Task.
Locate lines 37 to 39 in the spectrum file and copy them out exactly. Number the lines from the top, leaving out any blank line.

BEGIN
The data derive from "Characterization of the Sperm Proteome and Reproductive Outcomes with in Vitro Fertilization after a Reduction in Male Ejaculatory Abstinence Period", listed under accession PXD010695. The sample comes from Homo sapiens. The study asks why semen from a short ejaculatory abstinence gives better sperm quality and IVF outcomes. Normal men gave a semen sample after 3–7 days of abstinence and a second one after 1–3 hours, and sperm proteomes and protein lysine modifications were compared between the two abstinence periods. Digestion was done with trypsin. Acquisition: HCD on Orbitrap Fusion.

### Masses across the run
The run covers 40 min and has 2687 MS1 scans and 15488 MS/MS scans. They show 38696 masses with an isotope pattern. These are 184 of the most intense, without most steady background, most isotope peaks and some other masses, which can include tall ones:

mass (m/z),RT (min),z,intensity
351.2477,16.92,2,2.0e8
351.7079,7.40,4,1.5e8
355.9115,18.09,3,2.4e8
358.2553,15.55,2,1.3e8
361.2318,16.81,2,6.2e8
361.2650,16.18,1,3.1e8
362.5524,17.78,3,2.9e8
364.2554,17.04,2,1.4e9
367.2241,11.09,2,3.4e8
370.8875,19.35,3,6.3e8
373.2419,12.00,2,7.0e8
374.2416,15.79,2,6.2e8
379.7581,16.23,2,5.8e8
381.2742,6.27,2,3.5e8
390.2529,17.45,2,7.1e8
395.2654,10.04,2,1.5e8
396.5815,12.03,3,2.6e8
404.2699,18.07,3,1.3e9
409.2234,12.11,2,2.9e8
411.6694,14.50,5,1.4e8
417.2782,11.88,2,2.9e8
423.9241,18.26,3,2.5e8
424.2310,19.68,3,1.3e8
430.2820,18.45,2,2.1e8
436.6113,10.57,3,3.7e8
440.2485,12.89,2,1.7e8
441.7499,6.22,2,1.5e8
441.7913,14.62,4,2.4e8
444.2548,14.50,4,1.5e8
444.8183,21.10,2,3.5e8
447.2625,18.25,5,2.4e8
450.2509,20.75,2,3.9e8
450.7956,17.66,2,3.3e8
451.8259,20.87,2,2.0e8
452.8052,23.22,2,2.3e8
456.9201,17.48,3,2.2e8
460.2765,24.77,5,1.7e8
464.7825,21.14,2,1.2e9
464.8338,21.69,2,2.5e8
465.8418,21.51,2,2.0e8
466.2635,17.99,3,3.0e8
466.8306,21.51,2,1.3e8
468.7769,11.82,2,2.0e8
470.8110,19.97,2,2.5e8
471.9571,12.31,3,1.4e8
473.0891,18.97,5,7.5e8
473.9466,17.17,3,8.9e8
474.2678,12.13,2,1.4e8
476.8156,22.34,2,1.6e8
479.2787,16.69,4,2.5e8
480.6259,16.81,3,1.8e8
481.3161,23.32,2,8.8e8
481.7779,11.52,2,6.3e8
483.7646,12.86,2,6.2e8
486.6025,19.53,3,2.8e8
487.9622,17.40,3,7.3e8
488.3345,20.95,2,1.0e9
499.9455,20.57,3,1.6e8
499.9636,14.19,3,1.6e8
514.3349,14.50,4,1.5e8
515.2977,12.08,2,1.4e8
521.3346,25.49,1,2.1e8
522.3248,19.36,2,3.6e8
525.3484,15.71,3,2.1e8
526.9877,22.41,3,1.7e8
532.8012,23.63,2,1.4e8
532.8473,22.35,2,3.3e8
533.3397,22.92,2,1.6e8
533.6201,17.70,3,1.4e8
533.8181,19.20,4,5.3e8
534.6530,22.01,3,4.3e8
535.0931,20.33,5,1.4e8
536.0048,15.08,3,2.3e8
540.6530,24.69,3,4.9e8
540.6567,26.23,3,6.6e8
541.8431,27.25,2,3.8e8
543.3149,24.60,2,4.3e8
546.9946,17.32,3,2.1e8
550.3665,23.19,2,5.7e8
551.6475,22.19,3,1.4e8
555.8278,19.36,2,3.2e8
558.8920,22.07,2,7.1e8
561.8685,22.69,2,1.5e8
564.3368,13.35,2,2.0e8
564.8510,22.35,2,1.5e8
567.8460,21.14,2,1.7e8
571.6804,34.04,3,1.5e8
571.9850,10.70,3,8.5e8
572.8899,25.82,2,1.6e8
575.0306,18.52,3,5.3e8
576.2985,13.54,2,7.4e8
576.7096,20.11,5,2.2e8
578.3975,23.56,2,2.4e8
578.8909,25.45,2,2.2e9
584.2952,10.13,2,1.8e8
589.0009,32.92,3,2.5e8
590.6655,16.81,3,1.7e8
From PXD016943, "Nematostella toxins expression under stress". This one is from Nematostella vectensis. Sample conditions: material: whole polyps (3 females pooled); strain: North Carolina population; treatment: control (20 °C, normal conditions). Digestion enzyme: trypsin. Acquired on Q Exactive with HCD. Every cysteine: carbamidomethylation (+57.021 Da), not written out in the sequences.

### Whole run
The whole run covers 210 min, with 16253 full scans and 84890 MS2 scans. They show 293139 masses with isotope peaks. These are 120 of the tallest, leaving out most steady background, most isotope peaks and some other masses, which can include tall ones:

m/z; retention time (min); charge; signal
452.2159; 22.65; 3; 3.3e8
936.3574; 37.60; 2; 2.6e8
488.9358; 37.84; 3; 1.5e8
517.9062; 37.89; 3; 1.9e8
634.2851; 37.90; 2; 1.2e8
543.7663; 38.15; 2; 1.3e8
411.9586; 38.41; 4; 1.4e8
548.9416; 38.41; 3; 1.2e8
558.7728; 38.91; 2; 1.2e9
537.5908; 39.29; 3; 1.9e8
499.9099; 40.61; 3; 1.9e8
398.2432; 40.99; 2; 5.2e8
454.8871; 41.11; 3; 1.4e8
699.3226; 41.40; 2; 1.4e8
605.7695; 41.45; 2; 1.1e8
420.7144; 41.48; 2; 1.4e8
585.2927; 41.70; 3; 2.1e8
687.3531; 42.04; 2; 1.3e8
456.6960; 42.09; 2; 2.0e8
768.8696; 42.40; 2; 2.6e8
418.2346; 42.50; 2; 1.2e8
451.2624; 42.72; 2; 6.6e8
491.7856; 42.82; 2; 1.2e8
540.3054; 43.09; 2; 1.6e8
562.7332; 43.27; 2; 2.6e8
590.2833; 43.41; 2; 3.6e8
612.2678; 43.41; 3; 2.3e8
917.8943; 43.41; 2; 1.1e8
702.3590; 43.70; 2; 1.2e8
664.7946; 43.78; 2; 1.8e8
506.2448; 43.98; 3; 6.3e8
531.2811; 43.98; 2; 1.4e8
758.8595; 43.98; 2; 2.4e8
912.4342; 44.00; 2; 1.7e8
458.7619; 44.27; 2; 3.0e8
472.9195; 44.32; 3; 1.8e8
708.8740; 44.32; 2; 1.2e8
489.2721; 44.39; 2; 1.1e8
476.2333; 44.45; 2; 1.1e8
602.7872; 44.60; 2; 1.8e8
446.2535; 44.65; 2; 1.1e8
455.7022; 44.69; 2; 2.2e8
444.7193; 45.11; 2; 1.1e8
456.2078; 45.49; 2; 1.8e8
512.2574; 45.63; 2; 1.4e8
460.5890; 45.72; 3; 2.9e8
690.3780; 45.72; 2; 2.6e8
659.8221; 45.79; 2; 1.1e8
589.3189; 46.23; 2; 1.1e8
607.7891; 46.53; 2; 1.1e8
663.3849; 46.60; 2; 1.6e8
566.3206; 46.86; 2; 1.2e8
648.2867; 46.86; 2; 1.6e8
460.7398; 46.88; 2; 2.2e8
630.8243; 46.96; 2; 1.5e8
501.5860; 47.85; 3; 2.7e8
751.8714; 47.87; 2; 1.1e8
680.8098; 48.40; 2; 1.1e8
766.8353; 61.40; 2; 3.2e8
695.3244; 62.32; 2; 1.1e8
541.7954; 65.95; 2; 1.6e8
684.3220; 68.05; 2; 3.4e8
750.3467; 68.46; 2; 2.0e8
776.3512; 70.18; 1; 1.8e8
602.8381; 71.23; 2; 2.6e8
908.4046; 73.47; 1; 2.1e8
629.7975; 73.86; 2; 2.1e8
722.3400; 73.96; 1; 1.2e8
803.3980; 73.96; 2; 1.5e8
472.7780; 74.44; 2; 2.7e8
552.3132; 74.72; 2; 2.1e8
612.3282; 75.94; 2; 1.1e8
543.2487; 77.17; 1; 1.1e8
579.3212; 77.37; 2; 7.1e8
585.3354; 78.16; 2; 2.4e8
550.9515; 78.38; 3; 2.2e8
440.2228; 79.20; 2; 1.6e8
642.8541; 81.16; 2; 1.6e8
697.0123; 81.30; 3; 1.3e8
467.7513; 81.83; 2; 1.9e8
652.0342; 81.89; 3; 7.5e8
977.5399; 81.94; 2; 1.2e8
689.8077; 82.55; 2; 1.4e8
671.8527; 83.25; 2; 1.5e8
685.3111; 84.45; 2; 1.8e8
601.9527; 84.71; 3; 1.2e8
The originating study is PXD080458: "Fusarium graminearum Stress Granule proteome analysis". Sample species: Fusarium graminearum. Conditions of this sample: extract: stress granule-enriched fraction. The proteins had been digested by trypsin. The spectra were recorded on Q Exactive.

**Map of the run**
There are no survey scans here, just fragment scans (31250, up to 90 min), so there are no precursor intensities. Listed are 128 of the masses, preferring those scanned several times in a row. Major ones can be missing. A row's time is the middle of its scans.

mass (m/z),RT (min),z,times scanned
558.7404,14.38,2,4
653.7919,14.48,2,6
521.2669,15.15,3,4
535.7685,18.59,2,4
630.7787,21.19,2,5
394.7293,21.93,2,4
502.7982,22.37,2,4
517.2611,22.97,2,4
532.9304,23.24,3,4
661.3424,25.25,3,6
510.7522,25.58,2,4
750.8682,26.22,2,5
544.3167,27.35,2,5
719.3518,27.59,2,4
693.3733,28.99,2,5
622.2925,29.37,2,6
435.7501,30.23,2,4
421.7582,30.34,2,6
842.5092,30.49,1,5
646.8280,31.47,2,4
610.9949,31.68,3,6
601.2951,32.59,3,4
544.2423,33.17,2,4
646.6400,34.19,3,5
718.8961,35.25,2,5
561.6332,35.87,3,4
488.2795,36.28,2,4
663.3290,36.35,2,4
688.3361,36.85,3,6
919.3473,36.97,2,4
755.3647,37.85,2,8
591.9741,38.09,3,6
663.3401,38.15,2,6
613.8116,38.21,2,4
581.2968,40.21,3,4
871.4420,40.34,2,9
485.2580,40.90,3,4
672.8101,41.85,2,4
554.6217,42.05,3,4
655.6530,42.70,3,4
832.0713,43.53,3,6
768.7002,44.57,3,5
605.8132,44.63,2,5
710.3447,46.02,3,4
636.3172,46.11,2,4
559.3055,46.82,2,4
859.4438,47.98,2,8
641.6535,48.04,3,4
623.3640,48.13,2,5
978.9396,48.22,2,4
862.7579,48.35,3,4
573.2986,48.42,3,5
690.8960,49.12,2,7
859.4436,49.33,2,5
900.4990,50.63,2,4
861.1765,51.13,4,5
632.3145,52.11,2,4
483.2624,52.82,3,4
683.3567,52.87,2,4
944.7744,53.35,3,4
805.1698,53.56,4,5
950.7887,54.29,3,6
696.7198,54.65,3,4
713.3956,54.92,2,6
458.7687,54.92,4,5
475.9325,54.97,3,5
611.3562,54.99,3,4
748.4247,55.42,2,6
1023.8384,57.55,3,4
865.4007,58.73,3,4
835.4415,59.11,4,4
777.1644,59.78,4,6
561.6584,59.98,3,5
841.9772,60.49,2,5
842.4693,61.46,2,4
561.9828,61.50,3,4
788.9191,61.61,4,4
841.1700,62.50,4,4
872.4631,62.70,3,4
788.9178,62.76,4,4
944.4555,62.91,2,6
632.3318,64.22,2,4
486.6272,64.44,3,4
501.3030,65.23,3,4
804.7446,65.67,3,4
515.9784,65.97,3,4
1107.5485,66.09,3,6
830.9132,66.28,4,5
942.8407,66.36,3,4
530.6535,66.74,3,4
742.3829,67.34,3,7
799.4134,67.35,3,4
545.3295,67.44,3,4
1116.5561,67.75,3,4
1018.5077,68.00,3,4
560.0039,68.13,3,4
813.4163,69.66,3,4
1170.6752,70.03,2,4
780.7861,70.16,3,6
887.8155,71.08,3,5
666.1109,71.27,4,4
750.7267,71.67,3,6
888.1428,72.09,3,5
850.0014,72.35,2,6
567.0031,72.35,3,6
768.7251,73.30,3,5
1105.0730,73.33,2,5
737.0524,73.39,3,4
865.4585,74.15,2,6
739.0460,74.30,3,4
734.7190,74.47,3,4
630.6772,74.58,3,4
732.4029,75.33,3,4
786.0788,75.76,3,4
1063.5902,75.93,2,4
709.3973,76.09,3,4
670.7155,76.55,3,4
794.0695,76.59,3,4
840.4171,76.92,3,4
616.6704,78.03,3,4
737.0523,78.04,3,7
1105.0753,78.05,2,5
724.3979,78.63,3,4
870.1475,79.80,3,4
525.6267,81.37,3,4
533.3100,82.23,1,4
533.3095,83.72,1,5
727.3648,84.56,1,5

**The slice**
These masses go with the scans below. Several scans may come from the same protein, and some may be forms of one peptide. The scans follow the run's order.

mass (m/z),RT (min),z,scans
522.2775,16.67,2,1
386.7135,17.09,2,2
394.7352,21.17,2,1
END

450.7956,17.66,2,3.3e8
451.8259,20.87,2,2.0e8
452.8052,23.22,2,2.3e8